Wednesday, December 14, 2011

The Help. (The real help.)

My aunt (Brad's aunt) Diana called the other night. To say she was sorry. And to offer encouragement.

My Grandma called.

And then my mom called this morning. Crying. Told me she thought people were taking care of me here, where we live. Where she cannot be.

And (if I may be cliche for a moment) what she said hit me like a ton of bricks.

Because, yeah. Sunday was bad. All I could see on Sunday (and on many days like it such as grocery-shopping day) was my misbehaving children and a crying baby and an annoyed woman and my pitiful, incomplete, imperfect attempts at motherhood.

But today. Today. After a little space. Today I can remember that I ran to the bathroom with Claire in my hand and sobbed big great gaspy sobs on the step stool in front of the sink. When I heard the door open, I didn't try to put on a happy face. Because, seriously. It was obvious I'd either been crying or had missapplied my blush in a streaky mess down my cheeks and stabbed my eyes with mascara. And the woman who came in didn't ask what was wrong. She said, "Oh, Elise," and wrapped me up in her arms and just let me cry. And every other woman that came in did the same. And none of them left. I don't know if they even actually ever used the restroom. They didn't ask me to explain. And it wasn't that I didn't trust them enough to tell them. It was that I couldn't talk about it. I couldn't think about it without wilting into a puddle of tears. And they didn't make me. They got me wrapped up in conversations about other things--houses, moving, babies, ward callings--until my face had cooled. And I could speak without weeping. And I could finish the remaining two hours of church without looking like a hot teary mess.

And then Monday, after blogging, as I pulled up to Grace's school to pick her up, a woman from my ward (who also happened to be in the car queue, waiting for her son) told me she had heard what had happened on Sunday (I don't know how) and although she couldn't find out who had said it ("because no one will gossip!"), she assumed that it was so-and-so (and it was--but I didn't say). And this incident was not this poor woman's only (or worst) offence. And, I felt... pacified.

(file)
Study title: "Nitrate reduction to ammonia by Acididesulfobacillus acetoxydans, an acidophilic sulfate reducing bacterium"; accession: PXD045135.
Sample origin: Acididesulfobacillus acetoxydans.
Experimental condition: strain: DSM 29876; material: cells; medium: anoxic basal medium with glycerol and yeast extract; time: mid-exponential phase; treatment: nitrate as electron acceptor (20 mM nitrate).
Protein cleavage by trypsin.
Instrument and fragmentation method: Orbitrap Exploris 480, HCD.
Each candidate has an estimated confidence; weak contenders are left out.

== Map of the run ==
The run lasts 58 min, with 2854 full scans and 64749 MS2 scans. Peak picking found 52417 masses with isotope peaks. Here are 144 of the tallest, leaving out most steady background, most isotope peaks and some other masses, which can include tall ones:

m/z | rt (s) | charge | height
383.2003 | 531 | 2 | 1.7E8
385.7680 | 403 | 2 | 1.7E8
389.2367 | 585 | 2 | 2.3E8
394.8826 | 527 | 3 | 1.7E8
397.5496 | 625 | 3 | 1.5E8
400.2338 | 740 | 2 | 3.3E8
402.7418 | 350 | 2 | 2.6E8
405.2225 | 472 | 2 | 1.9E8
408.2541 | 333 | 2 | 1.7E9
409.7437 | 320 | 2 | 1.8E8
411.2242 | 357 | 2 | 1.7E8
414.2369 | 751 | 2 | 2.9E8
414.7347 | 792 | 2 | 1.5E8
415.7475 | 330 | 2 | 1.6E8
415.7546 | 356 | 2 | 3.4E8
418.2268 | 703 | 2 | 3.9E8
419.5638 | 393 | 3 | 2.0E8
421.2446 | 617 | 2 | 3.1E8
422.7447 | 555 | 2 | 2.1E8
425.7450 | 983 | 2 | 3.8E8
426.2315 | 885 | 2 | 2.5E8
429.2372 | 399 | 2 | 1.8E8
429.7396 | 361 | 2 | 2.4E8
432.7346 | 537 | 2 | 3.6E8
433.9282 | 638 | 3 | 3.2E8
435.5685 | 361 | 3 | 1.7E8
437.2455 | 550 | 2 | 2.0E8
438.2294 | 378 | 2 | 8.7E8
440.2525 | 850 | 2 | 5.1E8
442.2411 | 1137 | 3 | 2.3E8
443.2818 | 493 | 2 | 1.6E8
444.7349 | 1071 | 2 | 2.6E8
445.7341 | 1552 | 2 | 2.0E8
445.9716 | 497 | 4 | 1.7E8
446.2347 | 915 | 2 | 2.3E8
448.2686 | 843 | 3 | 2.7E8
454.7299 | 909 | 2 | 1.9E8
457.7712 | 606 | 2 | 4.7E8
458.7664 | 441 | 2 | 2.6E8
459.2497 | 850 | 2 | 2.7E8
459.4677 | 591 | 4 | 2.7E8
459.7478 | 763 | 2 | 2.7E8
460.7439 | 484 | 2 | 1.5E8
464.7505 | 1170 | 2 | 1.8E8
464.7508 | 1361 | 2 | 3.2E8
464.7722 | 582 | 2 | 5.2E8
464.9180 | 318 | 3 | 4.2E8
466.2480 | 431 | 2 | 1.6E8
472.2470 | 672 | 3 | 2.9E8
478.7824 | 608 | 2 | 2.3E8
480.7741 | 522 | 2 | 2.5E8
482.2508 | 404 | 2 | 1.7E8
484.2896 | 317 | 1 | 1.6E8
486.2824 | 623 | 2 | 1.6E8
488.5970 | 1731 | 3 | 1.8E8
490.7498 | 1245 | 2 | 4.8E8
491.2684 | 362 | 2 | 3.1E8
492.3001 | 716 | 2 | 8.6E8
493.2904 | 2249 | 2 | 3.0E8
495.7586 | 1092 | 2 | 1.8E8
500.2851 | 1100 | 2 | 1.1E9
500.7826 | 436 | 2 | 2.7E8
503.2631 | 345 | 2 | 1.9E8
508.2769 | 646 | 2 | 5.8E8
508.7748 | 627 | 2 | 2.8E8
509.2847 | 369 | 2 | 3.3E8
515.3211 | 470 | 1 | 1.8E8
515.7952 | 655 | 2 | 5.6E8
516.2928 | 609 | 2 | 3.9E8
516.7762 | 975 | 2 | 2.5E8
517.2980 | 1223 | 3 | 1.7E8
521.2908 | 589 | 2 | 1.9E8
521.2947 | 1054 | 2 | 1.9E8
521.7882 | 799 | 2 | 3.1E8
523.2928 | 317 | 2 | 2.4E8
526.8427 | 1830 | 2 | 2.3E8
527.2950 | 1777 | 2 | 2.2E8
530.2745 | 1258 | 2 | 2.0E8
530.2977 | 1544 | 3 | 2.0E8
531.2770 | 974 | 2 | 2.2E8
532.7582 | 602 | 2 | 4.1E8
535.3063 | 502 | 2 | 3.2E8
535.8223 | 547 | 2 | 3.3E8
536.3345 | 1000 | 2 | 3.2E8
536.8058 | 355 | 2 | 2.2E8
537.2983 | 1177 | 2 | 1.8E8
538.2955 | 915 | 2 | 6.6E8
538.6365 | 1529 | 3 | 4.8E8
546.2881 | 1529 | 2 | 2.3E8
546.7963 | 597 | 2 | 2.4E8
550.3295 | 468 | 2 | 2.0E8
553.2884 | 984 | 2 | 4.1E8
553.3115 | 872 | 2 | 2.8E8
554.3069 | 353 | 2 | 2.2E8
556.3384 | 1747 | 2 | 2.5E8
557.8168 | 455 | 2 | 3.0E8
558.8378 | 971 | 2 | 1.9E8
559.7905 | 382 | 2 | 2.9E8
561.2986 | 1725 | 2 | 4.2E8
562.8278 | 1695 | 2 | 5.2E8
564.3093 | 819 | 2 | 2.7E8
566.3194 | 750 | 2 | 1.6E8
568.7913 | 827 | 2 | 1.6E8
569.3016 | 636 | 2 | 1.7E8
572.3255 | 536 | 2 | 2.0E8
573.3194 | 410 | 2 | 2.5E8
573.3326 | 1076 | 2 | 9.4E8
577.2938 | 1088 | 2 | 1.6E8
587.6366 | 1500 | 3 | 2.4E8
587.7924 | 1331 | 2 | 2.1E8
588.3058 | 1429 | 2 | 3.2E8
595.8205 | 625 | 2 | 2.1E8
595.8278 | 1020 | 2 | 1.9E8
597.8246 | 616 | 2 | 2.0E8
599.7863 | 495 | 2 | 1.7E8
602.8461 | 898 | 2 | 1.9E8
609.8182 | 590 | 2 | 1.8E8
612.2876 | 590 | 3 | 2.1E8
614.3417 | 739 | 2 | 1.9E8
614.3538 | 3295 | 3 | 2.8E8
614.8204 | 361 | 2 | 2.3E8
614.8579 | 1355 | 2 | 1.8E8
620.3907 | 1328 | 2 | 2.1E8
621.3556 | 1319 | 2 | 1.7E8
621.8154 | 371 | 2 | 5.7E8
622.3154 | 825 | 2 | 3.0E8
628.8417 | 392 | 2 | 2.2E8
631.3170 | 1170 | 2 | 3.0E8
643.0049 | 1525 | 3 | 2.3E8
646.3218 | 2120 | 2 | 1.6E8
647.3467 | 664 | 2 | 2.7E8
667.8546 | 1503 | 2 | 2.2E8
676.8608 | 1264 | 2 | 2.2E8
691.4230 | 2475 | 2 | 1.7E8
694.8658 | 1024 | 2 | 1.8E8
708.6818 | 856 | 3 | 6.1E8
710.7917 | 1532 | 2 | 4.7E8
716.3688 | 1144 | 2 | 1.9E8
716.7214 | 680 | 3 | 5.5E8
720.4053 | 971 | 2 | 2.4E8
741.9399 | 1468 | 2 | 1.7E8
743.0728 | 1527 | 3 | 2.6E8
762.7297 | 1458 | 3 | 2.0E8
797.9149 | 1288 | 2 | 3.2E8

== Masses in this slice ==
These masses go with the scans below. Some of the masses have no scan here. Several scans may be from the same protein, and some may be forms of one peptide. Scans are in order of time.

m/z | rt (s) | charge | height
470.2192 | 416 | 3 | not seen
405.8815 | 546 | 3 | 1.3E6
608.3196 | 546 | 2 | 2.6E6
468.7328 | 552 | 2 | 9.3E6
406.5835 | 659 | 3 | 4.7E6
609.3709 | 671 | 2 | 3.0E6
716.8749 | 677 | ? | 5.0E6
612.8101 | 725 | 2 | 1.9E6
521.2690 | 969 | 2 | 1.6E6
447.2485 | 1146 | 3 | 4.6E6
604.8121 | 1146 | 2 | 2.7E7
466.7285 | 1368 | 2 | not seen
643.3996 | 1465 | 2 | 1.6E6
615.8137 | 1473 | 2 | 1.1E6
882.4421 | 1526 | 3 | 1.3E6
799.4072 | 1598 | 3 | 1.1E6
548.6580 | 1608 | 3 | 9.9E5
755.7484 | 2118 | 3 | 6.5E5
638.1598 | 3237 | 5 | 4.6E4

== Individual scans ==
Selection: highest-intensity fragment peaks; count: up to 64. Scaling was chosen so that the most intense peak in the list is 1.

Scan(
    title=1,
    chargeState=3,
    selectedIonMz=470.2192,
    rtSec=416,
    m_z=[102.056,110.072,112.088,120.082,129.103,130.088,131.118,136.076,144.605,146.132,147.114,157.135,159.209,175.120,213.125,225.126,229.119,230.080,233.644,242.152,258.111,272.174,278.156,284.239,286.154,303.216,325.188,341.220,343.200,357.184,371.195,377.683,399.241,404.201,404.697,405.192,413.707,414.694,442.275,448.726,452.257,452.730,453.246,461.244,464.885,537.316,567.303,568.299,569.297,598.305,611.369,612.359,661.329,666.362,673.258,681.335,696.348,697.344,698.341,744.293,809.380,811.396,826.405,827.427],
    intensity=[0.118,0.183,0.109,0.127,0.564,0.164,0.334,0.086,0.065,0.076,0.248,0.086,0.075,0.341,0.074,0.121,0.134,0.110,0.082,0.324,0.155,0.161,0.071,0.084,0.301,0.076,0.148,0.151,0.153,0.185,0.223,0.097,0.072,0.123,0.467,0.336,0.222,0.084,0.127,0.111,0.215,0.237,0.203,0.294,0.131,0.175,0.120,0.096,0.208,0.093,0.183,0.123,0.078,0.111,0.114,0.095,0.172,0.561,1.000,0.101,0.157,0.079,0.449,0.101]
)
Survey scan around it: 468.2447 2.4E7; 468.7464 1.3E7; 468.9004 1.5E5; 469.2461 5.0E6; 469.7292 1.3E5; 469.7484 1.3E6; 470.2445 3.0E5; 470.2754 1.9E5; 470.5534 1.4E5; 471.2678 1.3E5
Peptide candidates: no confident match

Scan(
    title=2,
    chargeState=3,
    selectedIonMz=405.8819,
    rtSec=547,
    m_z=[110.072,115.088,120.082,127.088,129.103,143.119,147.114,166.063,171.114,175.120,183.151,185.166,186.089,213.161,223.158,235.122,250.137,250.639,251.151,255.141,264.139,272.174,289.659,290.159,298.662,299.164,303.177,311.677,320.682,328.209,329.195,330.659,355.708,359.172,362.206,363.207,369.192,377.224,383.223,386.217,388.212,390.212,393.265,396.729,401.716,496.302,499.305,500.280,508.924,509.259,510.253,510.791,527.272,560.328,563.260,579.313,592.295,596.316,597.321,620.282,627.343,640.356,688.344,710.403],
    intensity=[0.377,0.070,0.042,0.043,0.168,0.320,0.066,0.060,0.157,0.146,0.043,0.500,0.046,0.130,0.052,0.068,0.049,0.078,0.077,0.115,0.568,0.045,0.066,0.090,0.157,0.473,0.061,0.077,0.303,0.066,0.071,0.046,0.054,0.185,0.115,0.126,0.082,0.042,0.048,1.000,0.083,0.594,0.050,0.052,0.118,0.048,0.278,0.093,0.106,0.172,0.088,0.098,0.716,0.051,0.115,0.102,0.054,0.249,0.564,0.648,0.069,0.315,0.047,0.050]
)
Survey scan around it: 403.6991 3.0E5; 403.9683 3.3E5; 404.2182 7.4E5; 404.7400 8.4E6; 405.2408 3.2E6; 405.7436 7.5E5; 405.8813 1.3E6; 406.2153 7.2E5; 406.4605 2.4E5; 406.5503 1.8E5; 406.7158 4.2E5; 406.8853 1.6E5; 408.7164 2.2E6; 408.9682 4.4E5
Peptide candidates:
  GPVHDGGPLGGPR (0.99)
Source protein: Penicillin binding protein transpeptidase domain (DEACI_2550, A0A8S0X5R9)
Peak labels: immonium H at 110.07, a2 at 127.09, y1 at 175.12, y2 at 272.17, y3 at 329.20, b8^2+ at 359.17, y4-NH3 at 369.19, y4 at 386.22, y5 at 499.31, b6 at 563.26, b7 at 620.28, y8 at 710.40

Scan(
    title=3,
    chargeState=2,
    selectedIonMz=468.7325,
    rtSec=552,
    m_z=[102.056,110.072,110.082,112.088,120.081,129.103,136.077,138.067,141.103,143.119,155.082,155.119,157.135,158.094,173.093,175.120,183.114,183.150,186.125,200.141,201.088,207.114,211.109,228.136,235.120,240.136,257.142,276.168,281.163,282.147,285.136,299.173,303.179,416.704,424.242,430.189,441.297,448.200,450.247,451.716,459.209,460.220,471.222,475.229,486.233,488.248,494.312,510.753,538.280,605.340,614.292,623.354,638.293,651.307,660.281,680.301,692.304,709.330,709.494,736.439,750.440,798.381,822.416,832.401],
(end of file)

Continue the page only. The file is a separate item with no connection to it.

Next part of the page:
And then. Well then I came home to a pile of messages from you. Perfect little packets of hope and help.

Several of you mentioned that I should not be afraid of asking for help. I am. I am terrified of asking for help. But this incident stung so that I couldn't ignore it. I couldn't laugh about it (as I usually do over life's tragedies--can't decide if that's healthy or demented). I couldn't get over it. I couldn't sort through my feelings of anger and disappointment and lonliness. So I blogged about it. I asked for help without even realizing it.

So today I can see God's hand in the incident. I can see that He gave me an opportunity to ask for help. I can see what He's been attempting to show me for a long time. When my mom called this morning, I could tell her that I have dear, sincere, loving, wonderful friends. I am taken care of. I am not alone. My efforts (dinky as they are) are not unobserved by Him. That He has given us each other to bear one another's burdens. And that my biggest burden is the fear of failure, and that sharing that fear turns out to not be so bad. That none of you thought, "Yeah, Elise. You're really a screw up." Not that you said, anyway.

And so today, armed with your encouragement and love and support, I largely ignored the laundry. And I played. It's not something I do. Usually I clean and cook and research on the internet the best way to: make a homemade Christmas, bake dinner rolls, take hard water stains out of toilets. I guess I'm looking for a way to measure my success. To feel like I've accomplished something. And I suppose my failure and feelings of overwhelment (yes. I'm making that a word.) stem from never really succeeding. Never being done. I mean, laundry is never. done. And the living room never stays clean for two consecutive hours.

And for today it was okay to not accomplish anything (in the strictest sense of the word). I guess the encouragement made me feel like earning my way to happiness and self-satisfaction was... unnecessary?